Social Security's 78th Anniversary: Then and Now

To help celebrate Social Security's 78 th anniversary, here is a comparison of how the country - and Social Security - have changed since 1940, when Ida May Fuller received Social Security's first monthly benefit.

Since 1940, the number of Americans age 65 and over has quadrupled, more than doubling as a percentage of the population.

65 and Over Population growth chart

Sources: http://www.census.gov/prod/www/decennial.html and http://www.census.gov/population/age/data/2011.html

 

The number of individuals receiving a Social Security benefit, since benefit checks were first issued in 1940, has increased over 250 times.

NumbReceiveSS

Source: http://www.ssa.gov/policy/docs/statcomps/supplement/2013/5a.html#table5.a4

 

 Not only has the number of people receiving benefits increased, but the amount of the average monthly retirement benefit has too (thanks to wage growth).  However, benefits are still modest.

AvgRetBenf

Sources: http://www.infoplease.com/ipa/A0780010.html and http://www.ssa.gov/OACT/ProgData/icp.html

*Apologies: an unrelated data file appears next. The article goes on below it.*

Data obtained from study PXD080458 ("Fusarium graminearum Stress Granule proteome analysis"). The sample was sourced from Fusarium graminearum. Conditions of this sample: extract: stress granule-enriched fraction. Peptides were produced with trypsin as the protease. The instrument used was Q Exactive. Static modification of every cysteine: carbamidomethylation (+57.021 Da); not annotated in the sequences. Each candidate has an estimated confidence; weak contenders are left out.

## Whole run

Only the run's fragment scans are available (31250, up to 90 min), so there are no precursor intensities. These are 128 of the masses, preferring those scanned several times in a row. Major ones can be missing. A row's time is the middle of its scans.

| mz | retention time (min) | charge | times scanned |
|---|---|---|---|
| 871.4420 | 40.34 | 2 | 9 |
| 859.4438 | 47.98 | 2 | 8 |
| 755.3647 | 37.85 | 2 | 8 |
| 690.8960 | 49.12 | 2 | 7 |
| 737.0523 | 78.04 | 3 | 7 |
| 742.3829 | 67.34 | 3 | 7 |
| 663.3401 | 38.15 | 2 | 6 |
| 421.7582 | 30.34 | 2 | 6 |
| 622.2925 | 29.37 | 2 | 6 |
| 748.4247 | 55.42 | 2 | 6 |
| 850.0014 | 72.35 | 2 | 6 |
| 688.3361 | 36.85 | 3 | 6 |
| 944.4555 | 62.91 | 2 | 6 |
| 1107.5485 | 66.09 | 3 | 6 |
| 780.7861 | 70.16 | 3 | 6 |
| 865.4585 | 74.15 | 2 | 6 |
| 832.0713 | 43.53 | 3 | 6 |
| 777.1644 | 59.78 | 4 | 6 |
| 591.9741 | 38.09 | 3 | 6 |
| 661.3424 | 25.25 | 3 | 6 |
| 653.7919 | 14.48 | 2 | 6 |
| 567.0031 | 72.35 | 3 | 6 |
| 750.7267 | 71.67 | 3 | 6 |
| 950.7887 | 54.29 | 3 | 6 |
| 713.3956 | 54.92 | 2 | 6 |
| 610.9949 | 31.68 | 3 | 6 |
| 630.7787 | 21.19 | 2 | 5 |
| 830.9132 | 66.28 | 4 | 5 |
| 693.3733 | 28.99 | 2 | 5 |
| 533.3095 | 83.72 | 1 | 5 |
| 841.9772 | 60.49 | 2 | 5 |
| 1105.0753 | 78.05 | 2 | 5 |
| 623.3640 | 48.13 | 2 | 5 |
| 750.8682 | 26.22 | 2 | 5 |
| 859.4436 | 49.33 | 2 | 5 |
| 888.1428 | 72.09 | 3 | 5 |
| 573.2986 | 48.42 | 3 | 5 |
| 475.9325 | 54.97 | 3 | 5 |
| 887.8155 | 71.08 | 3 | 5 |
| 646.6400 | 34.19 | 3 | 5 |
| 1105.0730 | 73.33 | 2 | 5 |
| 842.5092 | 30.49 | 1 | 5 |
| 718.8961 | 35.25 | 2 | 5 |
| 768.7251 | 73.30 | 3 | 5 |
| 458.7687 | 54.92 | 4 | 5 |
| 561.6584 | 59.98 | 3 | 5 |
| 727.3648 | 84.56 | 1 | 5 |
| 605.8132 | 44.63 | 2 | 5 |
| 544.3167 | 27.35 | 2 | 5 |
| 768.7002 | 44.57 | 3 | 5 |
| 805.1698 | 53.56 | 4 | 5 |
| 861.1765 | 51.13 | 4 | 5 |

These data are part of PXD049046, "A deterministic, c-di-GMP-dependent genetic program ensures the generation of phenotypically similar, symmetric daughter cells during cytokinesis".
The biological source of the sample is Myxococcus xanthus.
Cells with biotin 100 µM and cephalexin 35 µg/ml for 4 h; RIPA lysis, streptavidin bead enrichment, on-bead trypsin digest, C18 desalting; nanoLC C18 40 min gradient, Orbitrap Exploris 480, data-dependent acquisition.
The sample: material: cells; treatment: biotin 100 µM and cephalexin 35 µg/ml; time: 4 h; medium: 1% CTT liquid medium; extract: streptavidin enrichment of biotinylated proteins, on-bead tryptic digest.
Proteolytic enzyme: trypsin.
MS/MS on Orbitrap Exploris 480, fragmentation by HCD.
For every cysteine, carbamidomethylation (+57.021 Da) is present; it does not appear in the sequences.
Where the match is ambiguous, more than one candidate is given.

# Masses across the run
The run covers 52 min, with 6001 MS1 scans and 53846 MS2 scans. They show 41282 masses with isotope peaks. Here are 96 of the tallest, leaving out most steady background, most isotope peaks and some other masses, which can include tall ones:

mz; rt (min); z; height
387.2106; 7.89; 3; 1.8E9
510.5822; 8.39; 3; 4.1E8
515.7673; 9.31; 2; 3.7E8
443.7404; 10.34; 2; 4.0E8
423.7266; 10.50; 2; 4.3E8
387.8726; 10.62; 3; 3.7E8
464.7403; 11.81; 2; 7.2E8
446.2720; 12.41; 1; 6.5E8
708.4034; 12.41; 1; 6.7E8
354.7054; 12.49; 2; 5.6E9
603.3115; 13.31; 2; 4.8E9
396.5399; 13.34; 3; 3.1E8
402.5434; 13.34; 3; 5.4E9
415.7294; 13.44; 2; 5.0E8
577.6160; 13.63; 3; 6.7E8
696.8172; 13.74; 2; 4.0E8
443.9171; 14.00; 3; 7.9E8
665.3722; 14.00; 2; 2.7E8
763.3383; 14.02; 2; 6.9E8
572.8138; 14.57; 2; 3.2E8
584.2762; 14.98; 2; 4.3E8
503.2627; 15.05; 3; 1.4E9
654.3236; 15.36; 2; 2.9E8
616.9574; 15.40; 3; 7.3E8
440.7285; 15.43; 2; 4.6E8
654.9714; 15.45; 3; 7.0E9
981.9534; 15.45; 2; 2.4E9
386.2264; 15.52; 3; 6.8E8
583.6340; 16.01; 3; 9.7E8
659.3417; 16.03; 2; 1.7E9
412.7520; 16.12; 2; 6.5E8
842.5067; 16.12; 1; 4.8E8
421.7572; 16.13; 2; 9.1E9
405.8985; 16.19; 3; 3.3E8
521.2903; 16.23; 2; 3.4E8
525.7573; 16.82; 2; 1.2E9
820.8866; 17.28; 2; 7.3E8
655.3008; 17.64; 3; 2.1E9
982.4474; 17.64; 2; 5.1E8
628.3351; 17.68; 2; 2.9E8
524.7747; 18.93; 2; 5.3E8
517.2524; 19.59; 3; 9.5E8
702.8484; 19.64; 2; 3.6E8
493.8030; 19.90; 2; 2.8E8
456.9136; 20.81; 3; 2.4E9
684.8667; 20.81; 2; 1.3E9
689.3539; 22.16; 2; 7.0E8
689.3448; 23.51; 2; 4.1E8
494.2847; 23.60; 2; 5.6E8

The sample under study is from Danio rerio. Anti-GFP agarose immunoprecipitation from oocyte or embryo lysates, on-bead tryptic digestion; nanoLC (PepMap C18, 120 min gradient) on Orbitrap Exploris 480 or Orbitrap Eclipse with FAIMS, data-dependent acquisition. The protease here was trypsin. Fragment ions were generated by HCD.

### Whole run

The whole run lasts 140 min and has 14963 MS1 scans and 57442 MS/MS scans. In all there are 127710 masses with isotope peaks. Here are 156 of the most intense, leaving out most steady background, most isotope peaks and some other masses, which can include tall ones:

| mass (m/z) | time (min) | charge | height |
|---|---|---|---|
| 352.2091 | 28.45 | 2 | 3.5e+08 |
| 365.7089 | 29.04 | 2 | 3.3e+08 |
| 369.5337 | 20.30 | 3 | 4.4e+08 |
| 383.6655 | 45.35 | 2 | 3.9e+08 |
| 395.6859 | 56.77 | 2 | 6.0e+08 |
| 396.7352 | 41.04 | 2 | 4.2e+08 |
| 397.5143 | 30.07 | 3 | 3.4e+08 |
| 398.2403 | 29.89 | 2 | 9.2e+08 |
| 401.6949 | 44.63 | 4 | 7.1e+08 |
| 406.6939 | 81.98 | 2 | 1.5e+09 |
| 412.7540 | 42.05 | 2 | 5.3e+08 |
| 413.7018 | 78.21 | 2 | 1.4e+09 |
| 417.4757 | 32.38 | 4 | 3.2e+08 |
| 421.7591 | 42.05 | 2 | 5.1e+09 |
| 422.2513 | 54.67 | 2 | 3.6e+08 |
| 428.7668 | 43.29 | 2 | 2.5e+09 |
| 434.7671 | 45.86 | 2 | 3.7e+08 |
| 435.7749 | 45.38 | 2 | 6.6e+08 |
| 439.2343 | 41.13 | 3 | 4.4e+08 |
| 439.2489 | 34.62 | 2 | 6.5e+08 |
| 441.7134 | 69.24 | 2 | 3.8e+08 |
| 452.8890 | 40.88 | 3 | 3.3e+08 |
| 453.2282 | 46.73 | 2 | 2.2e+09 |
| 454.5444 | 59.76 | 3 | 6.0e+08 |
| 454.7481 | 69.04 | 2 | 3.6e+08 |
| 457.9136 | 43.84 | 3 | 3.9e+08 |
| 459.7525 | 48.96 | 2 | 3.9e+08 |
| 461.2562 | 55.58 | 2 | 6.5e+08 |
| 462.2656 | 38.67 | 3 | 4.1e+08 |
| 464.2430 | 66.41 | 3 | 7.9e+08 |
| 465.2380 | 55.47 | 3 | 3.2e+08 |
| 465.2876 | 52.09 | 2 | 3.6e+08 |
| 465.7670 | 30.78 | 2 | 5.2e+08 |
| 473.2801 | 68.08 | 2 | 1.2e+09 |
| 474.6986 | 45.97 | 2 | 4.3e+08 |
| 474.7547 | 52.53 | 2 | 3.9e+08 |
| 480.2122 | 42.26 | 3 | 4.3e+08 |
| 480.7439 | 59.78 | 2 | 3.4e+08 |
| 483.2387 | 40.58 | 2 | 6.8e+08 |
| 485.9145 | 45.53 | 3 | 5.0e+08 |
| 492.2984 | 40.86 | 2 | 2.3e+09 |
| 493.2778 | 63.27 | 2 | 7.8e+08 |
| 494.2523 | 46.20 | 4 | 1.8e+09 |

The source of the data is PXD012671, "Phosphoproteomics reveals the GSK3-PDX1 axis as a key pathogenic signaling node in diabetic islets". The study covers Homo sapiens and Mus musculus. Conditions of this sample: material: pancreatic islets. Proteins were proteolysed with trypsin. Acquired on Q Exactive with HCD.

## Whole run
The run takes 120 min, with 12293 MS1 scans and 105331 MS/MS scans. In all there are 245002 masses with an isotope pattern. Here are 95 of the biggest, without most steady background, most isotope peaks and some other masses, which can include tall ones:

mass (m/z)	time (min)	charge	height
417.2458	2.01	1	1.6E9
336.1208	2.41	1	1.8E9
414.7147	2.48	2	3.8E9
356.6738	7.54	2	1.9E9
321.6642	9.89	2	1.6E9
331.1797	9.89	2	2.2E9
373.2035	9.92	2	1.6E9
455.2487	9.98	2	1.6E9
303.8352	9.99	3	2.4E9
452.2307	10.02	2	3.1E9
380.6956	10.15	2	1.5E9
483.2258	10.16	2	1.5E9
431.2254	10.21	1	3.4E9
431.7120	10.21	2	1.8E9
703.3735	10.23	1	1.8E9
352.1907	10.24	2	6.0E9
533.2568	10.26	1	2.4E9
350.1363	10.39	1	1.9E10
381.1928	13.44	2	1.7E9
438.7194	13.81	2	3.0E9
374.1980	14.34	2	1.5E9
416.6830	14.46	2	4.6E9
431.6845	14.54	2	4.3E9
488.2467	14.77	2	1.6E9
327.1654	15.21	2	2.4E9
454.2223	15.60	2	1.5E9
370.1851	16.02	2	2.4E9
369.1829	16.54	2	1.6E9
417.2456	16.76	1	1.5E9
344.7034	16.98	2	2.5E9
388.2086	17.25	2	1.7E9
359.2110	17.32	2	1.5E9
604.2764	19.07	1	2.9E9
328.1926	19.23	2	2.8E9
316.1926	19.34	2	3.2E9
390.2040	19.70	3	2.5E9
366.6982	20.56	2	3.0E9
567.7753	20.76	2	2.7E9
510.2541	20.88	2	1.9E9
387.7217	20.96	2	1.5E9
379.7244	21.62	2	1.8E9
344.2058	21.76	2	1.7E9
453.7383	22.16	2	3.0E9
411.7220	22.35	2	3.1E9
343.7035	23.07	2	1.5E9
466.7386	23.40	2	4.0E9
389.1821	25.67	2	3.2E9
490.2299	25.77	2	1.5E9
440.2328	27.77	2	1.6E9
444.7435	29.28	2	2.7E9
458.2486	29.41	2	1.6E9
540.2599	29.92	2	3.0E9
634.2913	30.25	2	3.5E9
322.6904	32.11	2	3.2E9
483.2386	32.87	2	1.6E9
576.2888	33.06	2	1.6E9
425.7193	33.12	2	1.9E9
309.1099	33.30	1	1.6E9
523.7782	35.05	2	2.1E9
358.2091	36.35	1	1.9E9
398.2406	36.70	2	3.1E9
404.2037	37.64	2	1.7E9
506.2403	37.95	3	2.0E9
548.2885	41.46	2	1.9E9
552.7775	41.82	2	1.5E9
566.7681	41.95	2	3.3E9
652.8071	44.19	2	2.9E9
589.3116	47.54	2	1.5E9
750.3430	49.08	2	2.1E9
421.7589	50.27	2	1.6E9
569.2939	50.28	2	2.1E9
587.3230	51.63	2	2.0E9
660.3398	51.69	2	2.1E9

The increase in women's labor force participation means that more women than ever are receiving retirement benefits based on their own earnings.

PctRWareWomen

Source: http://www.ssa.gov/policy/docs/chartbooks/fast_facts/2013/fast_facts13.html#pagei

 

Social Security has helped older Americans live their retirement out of poverty (note: the poverty statistic is for 1959 - the oldest Census data that was available).

PovRate65

Source: Table 3 here: http://www.census.gov/hhes/www/poverty/data/historical/people.html


Mikki D. Waid, Ph.D. - AARP Public Policy Institute

Mikki D. Waid, Ph.D., is a senior strategic policy adviser on the Economic Security Team in the AARP Public Policy Institute. She is responsible for research and analysis of policy issues relating to Social Security and retirement security.

 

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